“From the smallest district to the largest district, the measure can’t be more than 5% variance,” Jones said. “It really needs to be less than that so it’s not subject to challenge.”

Per the federal Voting Rights Act of 1965, there must also be at least one district where a minority candidate has a chance of being elected, as demonstrated by the ratio of white residents to people of color.

Districts must also be contiguous and as compact as possible.

“That is the one where there is some wiggle room,” Jones said. “If you’re accomplishing a minority-majority district and the districts get less than compact, as long as they’re contiguous, that is a factor … It may be that we’re not able to get a minority-majority district, and then in that case, the law is going to require we do the best we can to make sure that there is as much representation or as much ability for the minority group to have an active voice.”

According to Green, the Voting Rights Act’s minority-majority requirement is based on three factors: whether a minority community is sufficiently large and compact, whether it is politically cohesive and whether majority voters consistently vote to defeat the minority candidates of choice.

“It’s a very complex set of factors,” not simply a requirement that at least one district be minority-majority, Green said.

In 2011, according to The Smithfield Times archives, the Board ultimately rejected the five- and seven-district maps the committee had recommended, instead favoring a third option that increased the concentration of Black voters in the county’s Hardy District from the proposed 52% majority to 54% by moving one side of Grace Street in downtown Smithfield out of the Smithfield District and into Hardy.

The resulting map, which remains in effect to this day, extended Isle of Wight’s Carrsville District more than 30 miles from the county’s border with the city of Franklin all the way to its border with Surry County, and moved some Smithfield and Carrollton residents into the county’s Windsor District.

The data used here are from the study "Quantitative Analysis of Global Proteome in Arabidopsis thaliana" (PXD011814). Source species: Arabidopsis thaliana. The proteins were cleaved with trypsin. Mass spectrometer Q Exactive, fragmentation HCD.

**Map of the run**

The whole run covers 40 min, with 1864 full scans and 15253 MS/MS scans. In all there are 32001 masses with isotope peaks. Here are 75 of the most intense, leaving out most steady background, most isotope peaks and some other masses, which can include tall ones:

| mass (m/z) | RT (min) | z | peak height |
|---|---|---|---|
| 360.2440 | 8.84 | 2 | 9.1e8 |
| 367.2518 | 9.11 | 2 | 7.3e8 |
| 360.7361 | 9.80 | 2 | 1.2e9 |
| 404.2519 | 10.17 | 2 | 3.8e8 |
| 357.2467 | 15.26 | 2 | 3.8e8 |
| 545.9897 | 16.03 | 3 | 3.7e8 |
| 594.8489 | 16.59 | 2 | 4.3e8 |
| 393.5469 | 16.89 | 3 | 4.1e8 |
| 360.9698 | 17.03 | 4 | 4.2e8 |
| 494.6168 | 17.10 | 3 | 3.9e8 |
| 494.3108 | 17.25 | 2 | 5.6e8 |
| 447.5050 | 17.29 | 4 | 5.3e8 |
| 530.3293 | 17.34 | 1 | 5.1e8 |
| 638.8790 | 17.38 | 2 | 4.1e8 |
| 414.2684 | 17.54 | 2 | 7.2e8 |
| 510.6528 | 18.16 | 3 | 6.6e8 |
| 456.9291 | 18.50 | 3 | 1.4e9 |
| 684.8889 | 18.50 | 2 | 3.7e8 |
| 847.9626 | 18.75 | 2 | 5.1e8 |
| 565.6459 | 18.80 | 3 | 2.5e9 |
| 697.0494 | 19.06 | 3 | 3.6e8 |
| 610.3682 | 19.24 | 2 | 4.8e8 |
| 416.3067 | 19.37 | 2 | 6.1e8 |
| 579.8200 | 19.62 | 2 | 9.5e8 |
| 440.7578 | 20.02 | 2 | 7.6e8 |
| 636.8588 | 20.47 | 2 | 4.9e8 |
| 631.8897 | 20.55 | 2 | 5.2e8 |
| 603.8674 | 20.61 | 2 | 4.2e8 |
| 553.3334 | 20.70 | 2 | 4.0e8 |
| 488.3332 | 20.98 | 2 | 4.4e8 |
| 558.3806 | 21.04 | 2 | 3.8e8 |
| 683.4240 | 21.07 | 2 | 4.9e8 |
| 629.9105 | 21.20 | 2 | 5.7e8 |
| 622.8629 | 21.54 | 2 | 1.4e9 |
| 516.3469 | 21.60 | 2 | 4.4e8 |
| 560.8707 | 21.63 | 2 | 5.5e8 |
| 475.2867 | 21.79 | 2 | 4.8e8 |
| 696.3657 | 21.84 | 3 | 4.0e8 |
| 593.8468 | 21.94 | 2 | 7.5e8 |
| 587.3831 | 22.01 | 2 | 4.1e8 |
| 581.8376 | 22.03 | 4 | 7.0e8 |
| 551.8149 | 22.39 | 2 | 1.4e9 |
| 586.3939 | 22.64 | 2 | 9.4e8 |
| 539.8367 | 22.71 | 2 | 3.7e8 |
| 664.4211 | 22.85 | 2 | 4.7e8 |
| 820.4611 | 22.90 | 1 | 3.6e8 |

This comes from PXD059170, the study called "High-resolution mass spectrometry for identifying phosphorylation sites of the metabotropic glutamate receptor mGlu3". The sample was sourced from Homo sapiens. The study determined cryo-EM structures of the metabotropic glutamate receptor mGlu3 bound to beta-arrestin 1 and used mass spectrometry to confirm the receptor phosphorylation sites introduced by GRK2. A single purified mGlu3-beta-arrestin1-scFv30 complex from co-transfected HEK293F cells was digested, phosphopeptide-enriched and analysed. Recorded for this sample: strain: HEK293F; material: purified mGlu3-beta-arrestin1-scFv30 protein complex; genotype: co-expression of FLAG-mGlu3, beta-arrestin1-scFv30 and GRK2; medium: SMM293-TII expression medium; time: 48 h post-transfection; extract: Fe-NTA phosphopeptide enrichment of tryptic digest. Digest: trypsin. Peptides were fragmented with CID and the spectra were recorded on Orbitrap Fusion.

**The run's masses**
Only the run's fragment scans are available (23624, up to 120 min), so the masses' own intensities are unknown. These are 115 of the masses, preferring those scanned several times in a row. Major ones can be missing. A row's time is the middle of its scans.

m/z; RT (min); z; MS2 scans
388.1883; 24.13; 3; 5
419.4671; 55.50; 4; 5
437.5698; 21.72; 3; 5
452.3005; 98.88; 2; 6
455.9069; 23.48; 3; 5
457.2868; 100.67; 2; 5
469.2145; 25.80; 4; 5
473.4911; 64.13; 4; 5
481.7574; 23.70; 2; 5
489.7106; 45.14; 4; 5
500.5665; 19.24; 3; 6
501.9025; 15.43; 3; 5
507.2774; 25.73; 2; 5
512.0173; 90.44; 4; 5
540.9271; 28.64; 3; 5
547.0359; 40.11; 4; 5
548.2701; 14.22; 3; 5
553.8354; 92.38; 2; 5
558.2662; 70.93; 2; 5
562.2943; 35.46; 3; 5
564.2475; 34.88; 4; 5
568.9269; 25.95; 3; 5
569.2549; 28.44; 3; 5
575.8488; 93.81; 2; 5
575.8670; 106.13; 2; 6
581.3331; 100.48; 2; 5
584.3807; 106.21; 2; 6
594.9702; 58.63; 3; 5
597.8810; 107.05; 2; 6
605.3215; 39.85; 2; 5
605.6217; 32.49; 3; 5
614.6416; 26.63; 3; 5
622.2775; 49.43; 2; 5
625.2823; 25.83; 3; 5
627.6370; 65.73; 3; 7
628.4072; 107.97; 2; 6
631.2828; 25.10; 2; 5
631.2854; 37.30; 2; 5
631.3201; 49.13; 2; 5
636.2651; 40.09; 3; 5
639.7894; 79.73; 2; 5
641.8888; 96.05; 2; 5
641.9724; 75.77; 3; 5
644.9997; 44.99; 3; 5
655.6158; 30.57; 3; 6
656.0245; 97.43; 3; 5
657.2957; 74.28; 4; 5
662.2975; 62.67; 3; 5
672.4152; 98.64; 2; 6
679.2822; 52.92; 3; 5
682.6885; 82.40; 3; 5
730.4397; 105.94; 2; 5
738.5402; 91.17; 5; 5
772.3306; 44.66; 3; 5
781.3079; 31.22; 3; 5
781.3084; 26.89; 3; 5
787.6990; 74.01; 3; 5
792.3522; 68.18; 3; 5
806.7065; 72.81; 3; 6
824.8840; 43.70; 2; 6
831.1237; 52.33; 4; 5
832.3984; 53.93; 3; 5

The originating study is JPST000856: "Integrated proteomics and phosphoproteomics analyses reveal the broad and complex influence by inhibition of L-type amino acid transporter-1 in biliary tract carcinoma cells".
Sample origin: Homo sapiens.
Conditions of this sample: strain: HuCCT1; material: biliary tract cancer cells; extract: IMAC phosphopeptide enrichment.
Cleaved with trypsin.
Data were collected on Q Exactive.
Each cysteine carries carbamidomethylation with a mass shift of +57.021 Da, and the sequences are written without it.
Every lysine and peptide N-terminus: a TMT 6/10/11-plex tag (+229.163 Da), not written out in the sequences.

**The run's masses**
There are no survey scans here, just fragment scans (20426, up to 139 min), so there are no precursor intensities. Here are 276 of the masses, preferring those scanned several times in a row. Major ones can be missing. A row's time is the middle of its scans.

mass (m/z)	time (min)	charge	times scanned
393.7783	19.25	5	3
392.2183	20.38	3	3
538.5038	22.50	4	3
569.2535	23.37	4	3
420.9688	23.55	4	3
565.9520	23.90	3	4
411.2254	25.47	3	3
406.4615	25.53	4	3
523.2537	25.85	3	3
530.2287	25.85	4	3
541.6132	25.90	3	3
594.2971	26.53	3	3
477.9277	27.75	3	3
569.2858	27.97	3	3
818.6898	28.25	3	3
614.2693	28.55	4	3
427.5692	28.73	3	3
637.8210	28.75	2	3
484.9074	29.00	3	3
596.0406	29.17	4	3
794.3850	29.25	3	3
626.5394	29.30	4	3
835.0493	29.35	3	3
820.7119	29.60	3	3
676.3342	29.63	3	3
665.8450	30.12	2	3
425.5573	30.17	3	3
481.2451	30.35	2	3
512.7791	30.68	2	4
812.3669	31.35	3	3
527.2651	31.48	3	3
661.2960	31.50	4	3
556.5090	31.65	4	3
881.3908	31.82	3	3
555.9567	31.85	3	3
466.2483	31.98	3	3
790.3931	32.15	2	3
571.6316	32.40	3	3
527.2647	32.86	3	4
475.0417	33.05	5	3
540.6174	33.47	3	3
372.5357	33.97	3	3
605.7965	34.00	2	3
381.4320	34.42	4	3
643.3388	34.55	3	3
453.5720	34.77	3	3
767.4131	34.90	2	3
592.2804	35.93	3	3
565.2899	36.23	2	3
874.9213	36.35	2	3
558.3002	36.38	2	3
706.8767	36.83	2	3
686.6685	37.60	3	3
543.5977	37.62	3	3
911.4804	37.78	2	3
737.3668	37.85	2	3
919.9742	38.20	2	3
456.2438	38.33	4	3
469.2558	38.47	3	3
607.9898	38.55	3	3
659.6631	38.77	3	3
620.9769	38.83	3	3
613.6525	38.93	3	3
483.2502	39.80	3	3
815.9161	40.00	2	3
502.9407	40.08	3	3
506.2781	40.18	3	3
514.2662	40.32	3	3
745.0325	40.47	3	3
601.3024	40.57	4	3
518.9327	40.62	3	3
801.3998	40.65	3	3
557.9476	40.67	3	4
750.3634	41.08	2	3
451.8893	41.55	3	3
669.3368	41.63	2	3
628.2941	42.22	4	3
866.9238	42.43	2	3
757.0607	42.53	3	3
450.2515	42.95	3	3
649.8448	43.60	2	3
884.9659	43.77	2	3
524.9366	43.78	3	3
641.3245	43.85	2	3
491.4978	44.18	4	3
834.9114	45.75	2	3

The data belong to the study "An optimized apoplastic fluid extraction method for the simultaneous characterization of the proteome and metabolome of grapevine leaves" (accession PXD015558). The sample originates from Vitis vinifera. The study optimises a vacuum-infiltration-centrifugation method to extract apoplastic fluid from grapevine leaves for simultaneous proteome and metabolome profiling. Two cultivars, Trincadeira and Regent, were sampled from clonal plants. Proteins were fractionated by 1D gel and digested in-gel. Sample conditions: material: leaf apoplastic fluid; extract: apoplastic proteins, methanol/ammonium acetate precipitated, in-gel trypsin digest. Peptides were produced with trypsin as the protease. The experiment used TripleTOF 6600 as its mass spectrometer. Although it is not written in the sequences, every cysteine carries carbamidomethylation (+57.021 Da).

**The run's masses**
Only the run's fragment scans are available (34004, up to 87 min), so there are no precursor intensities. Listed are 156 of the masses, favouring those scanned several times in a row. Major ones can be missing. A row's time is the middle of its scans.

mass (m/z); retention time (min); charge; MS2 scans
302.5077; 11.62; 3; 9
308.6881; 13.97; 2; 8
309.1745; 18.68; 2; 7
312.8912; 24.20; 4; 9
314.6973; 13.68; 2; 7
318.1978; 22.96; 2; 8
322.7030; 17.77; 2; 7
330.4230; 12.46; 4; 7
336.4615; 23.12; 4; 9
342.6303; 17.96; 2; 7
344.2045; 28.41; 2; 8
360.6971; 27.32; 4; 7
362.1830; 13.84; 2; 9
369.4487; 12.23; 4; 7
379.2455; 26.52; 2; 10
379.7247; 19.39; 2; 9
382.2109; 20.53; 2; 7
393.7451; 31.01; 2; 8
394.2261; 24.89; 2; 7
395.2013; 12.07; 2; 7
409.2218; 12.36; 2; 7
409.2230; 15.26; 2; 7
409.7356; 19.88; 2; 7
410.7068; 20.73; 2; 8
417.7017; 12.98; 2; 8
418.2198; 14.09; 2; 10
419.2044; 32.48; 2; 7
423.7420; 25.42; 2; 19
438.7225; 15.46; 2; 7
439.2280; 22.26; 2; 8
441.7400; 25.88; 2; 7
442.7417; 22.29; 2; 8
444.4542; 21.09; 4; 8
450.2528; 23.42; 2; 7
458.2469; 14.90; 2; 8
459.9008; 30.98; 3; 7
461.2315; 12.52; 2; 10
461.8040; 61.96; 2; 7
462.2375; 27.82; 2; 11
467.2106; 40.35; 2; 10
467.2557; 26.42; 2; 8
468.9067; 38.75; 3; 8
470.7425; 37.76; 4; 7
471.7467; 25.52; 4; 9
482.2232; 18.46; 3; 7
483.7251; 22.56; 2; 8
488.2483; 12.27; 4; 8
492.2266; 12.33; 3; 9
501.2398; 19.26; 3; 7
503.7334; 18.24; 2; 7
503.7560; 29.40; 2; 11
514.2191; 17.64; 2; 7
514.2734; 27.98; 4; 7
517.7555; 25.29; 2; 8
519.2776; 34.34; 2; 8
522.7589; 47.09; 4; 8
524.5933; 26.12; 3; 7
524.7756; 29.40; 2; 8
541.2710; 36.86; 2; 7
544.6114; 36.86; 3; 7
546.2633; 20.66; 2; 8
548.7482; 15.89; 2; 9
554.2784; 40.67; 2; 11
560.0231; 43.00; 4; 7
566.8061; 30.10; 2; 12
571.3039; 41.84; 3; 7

“Rudy walks one side of the street, I walk the other,” said Smithfield District Supervisor Dick Grice, referring to the Grace Street boundary between his and Hardy District Supervisor Rudolph Jefferson’s districts.

But going from five to seven districts won’t necessarily alleviate the frustration some downtown Smithfield voters felt when the 2011 redistricting shifted them from voting at the nearby Smithfield Center polling place to First Gravel Hill Baptist Church in Rushmere seven miles away.

“Whether you have seven districts or 10 districts, there’s going to be a boundary line,” Jones said.

He’s also not convinced adding more districts will make it any more likely a minority candidate will be elected. In fact, it could have the opposite effect.

“I mean, to maintain the same ratio of minority representation, you’d have to find two [minority-majority] districts if you go to seven,” Jones said, “because if you don’t, you’re actually diluting the minority vote.”

From 2000 to 2010, Isle of Wight grew in population by 18% from 29,728 residents to 35,270, but during those 10 years its percentage of Black residents dropped from 27% in 2000 to 24% as of 2010. According to Census Bureau estimates from 2019, Isle of Wight now has just over 37,000 residents and is 72.7% white and 23.2% Black.